You should endeavor to speak with an attorney ASAP, before visiting the bank.

    You can get a smallish exemption to have some money to eat, live, etc....

    That's not easy, and its too complicated for me to instruct you here.

    A defense you might assert is you lacked the ability to pay the amount of child support ordered by the court. The court must be convinced of all of the following:

    1. You lacked the ability to provide support in the amount ordered;
    2. You had no property that could be sold, mortgaged, or otherwise pledged to raise the funds needed;
    3. You actually attempted to borrow the funds needed but were unsuccessful; AND
    4. You knew of no source at all from which you could have borrowed or obtained the money by ANY legal means.
    You can't wait, ignore, or just do nothing. It'll only get worse. You may also have already lost any professional license you held, including your drivers license. If you continue to fail to assert your defenses, you could even do SIX MONTHS in the pokey.
     
  3. shrinkmaster

    shrinkmaster Well-Known Member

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    Is there a lien or were your assets frozen? I doubt it would get to lien process without court. Was there a court ruling were you served? Did you show up?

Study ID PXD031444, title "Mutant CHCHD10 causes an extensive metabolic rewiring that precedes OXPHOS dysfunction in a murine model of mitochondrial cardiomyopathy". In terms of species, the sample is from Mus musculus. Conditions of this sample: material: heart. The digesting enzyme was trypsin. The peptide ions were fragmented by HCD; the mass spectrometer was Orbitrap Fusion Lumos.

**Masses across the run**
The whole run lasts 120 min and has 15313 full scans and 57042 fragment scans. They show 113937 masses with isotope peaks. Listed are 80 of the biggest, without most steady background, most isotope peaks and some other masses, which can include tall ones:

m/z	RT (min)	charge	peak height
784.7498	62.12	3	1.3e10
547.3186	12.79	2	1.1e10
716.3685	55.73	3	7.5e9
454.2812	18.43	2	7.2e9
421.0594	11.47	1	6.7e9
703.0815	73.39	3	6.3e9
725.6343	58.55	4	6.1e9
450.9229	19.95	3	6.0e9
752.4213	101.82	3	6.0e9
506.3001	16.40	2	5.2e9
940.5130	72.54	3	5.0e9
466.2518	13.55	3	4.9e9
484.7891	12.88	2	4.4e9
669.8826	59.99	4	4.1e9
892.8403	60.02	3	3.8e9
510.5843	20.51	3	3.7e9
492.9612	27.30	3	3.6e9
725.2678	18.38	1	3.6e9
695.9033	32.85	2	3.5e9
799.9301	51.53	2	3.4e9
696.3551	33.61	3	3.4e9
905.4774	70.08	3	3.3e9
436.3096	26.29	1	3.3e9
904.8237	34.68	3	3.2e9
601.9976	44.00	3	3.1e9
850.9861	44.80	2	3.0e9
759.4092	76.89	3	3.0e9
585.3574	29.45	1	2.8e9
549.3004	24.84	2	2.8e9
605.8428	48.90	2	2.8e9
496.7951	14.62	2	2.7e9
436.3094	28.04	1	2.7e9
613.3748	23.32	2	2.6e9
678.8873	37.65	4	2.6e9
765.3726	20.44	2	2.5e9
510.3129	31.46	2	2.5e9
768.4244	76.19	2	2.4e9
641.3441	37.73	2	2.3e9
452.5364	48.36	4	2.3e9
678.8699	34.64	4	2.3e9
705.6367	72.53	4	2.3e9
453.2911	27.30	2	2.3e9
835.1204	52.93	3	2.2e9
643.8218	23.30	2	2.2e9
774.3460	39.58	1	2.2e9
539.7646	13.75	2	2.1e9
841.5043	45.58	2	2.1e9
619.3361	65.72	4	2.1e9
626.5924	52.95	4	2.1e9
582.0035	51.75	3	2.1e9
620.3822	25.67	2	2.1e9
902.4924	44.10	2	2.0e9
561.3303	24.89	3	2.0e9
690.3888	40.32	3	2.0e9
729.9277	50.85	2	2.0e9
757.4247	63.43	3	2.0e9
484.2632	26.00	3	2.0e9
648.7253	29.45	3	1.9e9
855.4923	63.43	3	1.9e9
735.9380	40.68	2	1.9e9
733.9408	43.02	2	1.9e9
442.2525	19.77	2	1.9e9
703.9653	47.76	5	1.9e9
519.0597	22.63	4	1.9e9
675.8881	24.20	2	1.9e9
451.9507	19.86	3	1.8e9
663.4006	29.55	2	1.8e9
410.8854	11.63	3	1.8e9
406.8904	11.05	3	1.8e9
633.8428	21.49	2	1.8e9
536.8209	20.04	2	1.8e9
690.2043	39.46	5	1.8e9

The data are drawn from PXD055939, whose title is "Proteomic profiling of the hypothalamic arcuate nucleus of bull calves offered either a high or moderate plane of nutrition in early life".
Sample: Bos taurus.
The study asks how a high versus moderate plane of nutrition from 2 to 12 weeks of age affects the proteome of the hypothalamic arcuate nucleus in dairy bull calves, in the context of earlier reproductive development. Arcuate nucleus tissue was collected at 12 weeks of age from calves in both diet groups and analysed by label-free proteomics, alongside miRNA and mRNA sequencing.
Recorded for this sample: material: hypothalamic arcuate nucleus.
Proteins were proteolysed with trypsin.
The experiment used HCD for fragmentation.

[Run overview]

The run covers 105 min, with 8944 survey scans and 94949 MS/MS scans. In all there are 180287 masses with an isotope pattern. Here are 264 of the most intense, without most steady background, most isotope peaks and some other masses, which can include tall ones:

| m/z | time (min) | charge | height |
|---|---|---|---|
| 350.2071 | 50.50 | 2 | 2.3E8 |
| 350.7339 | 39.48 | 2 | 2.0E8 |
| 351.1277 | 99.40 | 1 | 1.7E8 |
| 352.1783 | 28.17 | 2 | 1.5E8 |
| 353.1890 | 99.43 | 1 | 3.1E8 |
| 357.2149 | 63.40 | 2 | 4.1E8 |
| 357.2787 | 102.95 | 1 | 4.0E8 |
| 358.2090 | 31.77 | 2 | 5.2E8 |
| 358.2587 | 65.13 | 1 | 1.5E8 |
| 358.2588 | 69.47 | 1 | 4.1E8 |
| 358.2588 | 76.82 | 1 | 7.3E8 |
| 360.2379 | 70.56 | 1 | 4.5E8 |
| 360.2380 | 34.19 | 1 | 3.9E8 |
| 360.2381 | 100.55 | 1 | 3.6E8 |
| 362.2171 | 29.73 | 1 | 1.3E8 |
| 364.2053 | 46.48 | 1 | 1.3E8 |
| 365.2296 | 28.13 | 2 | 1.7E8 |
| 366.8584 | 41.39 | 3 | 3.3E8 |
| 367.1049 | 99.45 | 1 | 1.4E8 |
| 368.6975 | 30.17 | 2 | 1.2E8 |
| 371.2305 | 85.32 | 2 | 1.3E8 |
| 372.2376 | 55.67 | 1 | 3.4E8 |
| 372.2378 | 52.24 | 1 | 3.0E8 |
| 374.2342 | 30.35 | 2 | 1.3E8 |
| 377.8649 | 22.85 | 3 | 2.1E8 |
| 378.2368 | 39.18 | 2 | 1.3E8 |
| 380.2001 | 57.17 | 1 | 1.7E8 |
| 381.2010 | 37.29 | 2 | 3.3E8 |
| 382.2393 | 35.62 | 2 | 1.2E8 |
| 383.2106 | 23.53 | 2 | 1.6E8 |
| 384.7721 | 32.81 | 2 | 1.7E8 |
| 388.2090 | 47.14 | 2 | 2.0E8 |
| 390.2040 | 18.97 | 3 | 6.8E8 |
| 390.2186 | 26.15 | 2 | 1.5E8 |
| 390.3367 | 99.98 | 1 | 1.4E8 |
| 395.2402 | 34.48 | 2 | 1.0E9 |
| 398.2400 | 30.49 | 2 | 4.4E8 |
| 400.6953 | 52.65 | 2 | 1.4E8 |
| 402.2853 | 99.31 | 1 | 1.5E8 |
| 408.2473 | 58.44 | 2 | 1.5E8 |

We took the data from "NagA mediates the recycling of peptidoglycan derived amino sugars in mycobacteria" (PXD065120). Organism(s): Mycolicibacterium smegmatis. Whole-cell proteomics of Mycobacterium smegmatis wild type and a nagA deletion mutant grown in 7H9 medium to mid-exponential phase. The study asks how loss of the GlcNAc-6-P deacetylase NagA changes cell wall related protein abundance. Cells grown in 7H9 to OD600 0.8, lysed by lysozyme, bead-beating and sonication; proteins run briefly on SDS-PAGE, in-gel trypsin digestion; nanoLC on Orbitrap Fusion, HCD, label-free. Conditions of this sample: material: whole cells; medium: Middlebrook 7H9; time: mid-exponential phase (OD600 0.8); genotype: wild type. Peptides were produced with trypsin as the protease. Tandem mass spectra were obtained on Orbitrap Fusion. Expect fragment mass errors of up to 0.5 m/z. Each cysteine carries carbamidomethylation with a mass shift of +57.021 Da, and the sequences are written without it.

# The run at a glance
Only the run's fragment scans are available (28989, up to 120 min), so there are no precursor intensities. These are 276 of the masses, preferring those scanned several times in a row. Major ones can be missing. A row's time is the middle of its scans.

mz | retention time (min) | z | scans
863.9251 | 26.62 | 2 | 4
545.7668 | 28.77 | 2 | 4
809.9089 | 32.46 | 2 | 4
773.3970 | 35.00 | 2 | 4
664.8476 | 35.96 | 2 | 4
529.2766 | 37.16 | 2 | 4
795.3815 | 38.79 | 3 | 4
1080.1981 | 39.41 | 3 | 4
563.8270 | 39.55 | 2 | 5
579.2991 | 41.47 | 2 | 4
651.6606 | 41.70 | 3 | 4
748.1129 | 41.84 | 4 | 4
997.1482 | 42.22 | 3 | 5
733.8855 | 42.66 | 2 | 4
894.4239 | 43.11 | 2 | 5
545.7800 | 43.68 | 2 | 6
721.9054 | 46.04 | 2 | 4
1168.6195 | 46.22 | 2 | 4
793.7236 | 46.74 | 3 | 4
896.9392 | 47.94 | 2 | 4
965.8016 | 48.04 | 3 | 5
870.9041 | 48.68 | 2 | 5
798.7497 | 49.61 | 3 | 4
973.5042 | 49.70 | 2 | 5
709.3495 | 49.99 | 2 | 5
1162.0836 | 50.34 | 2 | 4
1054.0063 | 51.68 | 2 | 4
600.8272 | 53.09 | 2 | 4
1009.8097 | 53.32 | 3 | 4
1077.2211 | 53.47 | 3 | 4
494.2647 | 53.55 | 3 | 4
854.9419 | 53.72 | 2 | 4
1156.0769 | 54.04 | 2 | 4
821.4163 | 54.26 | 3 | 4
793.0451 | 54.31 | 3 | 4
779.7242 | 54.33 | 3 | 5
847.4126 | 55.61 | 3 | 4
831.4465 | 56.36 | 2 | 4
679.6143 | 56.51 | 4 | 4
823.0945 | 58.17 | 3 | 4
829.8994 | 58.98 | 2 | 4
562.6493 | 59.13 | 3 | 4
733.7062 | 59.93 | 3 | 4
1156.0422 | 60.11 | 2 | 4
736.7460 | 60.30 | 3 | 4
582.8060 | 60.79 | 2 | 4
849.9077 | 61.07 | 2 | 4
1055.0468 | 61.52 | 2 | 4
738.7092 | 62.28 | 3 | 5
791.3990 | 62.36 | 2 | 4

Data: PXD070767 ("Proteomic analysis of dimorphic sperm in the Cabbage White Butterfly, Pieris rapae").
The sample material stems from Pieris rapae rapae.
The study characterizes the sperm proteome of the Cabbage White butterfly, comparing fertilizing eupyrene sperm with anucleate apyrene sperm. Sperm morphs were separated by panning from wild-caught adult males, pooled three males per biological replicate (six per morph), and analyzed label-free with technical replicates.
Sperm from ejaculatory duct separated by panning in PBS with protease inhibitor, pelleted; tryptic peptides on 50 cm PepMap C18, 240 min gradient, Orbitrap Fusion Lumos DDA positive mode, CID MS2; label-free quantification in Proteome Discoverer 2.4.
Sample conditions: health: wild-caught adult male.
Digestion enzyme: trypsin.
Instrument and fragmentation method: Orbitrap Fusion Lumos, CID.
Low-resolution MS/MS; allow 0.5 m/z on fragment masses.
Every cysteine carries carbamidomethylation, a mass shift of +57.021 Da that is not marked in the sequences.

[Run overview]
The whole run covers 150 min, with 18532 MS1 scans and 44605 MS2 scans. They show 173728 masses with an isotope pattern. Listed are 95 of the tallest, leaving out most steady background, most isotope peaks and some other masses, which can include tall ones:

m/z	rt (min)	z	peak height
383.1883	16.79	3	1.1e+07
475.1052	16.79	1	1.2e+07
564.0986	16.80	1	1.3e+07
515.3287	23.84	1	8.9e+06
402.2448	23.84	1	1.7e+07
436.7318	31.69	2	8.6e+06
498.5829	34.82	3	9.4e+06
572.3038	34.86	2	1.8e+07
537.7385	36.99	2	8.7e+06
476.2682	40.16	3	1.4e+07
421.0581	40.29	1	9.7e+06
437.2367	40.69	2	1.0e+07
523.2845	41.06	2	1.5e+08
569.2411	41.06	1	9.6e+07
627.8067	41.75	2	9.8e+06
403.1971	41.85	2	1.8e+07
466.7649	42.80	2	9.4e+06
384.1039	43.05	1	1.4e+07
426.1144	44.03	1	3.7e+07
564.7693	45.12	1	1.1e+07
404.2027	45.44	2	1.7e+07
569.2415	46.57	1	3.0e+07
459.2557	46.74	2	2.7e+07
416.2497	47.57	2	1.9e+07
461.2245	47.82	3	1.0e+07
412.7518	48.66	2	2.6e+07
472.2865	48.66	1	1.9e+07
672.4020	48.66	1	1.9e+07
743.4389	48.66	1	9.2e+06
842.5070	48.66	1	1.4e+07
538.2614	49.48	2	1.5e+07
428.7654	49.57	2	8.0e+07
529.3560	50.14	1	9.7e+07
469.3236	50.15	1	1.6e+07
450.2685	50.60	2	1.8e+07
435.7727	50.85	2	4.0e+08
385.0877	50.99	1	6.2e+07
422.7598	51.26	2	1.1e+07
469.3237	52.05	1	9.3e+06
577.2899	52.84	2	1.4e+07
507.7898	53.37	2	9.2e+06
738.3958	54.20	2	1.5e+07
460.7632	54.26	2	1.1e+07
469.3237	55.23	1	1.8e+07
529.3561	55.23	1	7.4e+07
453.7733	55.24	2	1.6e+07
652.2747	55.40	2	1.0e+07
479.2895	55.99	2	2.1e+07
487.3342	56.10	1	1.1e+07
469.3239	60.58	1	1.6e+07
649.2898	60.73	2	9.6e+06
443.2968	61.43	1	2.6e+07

4. Ashleymullins71

    Ashleymullins71 Law Topic Starter New Member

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    Never received anything or was served. Deposited first check in bank account. Child support was automatically deducted out of the check before it was deposited. Tried to use my debit card the next day when the bank said the funds would be in my account. The card kept getting declined for insufficient funds, but online banking showed that the money was in my account. I called the bank and they said that it was a lien placed on the funds for child support. Never received any documents to appear at a court ruling.
     
  5. army judge

    army judge Super Moderator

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    If what you describe is true, you can still seek an equitable remedy.
    You must see an attorney ASAP Monday morning.
    The funds seem to only have been frozen.
    You are entitled to some exemptions.
    You can't wait, lest you lose EVERYTHING.
    At least discuss your remedies with an attorney.
    Don't delay, don't hope it'll get better, do something.